Host: Diana Rigg.
P.D. James’ Adam Dalgliesh (Roy Marsden) of Scotland Yard returns for a two-parter about a corpse whose hands have been chopped off and the seaside village where the body turns up. Telepic features good atmosphere and a well-thought-out mystery, though Dalgliesh doesn’t cut the figure of a Poirot, Marple or Holmes; it’s just solid detective work, firm but not riveting.
Crime writer Maurice Seton’s body turns up in a boat in the village, and the crime’s involved with a London gambling raid, with Maurice’s nasty half-brother Digby (Simon Chandler), a physically disabled secretary Sylvia (Anne Lambton), a casino operator and a young woman injured in a car accident.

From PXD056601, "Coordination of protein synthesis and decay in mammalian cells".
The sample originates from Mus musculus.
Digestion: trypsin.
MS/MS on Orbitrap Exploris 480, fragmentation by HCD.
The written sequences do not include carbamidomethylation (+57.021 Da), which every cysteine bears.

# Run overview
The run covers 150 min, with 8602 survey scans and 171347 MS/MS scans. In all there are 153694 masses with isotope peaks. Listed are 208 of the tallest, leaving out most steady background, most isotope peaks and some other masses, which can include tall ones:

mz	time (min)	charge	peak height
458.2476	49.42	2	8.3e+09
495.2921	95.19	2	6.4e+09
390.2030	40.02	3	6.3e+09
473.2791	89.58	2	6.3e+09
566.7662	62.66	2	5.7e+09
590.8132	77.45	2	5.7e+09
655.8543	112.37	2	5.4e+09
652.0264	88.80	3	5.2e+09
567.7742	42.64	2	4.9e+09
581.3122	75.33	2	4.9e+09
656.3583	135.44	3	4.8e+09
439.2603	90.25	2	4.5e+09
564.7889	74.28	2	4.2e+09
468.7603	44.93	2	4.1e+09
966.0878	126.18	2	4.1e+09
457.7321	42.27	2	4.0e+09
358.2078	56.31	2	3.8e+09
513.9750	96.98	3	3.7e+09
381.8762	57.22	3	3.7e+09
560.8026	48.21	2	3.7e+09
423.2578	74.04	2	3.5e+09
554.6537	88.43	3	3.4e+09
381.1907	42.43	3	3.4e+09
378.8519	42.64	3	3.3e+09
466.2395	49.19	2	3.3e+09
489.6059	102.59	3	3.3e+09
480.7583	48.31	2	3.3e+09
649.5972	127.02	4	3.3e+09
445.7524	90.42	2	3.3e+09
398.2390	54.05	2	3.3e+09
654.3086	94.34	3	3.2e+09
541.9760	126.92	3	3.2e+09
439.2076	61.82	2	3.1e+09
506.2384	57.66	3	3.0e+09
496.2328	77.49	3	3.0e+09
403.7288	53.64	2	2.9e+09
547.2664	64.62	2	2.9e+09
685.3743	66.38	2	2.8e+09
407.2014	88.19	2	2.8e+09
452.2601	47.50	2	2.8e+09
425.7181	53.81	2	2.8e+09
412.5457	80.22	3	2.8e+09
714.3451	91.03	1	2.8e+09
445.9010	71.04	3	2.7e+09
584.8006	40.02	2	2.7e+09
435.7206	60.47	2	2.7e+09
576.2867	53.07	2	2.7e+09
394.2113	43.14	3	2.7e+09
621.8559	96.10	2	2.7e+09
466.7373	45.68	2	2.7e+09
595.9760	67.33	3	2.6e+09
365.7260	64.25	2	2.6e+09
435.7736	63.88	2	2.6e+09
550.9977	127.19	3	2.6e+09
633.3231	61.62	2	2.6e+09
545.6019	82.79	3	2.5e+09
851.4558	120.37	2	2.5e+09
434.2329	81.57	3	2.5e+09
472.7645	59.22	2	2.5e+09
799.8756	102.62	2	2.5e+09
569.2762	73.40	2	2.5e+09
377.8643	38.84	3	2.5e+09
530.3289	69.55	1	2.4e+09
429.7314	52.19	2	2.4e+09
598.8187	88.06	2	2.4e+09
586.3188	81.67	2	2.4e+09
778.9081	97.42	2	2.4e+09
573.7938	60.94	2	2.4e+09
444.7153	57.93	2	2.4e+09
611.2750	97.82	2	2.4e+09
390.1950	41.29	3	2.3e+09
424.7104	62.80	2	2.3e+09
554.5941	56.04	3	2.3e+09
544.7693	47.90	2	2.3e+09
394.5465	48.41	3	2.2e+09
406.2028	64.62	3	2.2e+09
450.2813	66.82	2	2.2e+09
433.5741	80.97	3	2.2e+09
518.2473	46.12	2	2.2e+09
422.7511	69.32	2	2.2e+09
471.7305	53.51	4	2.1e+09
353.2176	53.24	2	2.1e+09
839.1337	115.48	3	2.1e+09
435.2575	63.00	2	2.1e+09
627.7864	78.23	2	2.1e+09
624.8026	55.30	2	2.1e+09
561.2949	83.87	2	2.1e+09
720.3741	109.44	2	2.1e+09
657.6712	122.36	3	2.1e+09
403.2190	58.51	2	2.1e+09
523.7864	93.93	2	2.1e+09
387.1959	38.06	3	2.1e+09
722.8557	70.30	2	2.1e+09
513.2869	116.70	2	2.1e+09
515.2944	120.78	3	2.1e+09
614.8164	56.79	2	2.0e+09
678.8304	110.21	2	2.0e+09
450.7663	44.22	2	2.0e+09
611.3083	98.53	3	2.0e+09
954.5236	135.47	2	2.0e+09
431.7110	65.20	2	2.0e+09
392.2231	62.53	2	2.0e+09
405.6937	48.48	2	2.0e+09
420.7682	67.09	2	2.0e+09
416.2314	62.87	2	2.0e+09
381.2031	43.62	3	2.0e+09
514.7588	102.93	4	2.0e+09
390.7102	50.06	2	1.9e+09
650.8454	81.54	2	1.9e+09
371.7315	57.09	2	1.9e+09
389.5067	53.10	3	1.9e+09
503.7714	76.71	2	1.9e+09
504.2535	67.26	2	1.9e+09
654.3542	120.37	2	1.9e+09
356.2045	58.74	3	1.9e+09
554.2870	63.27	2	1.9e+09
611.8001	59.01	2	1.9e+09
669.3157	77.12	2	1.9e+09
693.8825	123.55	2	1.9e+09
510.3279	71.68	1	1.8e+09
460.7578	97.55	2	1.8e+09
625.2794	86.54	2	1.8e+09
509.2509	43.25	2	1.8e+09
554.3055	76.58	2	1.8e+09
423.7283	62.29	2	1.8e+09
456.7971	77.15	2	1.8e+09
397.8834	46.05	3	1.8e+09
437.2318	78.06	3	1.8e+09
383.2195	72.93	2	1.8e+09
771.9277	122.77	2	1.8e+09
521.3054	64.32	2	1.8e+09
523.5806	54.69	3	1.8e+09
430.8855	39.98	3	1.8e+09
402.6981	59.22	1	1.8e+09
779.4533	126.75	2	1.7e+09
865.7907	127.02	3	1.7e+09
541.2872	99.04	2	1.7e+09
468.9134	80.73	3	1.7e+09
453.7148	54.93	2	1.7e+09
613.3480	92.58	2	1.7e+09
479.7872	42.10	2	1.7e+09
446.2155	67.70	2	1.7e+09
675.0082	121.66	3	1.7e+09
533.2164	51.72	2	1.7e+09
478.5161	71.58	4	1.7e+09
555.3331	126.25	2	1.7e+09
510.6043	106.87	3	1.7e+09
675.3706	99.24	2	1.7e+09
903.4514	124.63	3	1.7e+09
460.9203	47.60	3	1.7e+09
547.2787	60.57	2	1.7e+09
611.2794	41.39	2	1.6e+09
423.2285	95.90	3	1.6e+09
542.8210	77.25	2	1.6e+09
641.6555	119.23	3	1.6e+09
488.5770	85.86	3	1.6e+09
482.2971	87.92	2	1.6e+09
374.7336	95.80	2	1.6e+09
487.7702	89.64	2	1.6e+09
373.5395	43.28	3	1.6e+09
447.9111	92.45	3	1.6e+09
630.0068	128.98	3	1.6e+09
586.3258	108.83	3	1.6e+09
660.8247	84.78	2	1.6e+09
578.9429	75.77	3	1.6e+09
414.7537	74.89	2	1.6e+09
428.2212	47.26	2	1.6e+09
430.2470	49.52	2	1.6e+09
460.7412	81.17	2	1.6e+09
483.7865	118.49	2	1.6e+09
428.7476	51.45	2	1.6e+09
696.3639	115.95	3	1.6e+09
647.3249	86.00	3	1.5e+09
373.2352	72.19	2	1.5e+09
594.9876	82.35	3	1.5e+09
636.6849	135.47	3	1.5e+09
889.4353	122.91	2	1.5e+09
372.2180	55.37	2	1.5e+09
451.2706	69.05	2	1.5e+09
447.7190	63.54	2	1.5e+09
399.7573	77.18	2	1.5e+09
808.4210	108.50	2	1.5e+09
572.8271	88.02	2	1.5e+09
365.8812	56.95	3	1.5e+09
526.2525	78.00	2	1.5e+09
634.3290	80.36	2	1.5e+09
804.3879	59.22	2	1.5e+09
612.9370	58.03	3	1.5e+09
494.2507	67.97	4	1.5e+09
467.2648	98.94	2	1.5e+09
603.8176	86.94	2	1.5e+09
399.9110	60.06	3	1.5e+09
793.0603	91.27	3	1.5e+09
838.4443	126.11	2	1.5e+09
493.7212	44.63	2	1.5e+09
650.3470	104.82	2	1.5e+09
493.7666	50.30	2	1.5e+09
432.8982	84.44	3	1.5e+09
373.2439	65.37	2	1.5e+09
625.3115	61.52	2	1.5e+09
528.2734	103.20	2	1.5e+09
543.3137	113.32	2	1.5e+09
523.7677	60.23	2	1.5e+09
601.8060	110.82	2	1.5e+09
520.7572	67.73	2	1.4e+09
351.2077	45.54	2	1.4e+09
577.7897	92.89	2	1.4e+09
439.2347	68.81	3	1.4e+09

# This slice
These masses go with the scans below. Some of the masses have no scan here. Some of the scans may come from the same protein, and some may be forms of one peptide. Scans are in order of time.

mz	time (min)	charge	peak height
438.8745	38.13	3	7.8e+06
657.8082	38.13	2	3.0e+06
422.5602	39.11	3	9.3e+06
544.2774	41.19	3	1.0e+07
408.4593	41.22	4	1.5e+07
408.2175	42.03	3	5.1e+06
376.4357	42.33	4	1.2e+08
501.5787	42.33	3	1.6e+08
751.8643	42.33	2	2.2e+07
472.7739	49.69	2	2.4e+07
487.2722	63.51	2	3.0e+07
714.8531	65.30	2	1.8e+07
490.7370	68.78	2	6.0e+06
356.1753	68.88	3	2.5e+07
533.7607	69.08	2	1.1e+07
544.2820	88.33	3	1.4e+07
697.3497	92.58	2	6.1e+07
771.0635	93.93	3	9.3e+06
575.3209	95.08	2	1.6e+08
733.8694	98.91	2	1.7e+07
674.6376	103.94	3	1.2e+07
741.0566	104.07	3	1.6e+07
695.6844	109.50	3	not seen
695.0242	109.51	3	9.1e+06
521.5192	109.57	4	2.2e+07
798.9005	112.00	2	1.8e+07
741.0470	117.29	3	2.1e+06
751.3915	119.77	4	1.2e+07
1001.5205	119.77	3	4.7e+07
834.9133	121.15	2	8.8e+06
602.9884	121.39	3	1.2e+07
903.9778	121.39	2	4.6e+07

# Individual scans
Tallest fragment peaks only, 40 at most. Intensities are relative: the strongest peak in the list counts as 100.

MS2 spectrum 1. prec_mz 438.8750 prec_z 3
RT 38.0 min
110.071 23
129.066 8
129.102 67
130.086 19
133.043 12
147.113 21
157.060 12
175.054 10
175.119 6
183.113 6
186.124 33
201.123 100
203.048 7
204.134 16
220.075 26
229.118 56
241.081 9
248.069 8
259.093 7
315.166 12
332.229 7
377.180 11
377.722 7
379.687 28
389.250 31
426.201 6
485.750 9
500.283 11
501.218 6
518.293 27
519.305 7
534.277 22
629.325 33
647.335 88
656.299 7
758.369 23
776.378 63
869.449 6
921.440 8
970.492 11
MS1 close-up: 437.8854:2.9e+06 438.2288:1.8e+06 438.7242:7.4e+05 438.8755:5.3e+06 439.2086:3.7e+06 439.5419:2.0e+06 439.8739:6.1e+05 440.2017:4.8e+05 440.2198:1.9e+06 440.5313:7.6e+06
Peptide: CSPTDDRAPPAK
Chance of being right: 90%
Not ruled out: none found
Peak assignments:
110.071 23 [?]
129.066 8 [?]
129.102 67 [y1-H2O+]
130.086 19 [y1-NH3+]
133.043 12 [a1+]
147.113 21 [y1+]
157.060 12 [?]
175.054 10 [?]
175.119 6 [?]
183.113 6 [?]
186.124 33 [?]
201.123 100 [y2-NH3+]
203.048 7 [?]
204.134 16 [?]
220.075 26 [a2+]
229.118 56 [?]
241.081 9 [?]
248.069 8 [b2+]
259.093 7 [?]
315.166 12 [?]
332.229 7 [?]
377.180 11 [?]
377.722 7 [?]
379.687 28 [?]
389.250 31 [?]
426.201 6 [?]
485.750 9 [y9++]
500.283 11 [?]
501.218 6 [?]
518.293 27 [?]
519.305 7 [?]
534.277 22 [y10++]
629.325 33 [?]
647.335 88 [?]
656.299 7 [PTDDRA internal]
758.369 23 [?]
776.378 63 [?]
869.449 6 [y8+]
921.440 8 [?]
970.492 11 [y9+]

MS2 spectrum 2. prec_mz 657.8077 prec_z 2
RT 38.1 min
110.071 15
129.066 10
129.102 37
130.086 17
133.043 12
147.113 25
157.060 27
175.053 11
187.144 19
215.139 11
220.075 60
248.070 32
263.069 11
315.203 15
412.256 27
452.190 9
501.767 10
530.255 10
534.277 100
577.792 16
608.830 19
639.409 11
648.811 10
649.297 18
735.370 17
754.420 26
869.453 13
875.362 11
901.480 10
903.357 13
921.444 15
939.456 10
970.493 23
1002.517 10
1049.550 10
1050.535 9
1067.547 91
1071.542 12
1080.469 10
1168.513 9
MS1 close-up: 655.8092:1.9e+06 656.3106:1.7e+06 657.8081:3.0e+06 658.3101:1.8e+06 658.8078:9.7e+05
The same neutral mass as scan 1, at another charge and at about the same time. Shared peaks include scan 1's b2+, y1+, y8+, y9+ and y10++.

Maurice, part of a slight literary circle in town — blonde Celia Calthrop (Marjie Lawrence) was a member — was investigating gambling when the trouble broke out. Secretary Sylvia, acting especially concerned, has her own little secret.
Peter Buckman, in dramatizing the original novel, adds a romantic venture for Dalgliesh in which the lady in question, Deborah (Mel Martin), tries pinning the commander down to a commitment. She threatens to leave for a job in N.Y. if he doesn’t give in to her demands. An extraneous plotline supposedly humanizing the hero, the affair doesn’t show off the man’s best side.
Marsden continues in strong style, and the other cast members are superior. Technically, the drama’s good, though a crucial chopper rescue scene looks staged. And, of course, Marsden’s Dalgliesh and his surroundings don’t havethe pizzazz of his crime confreres.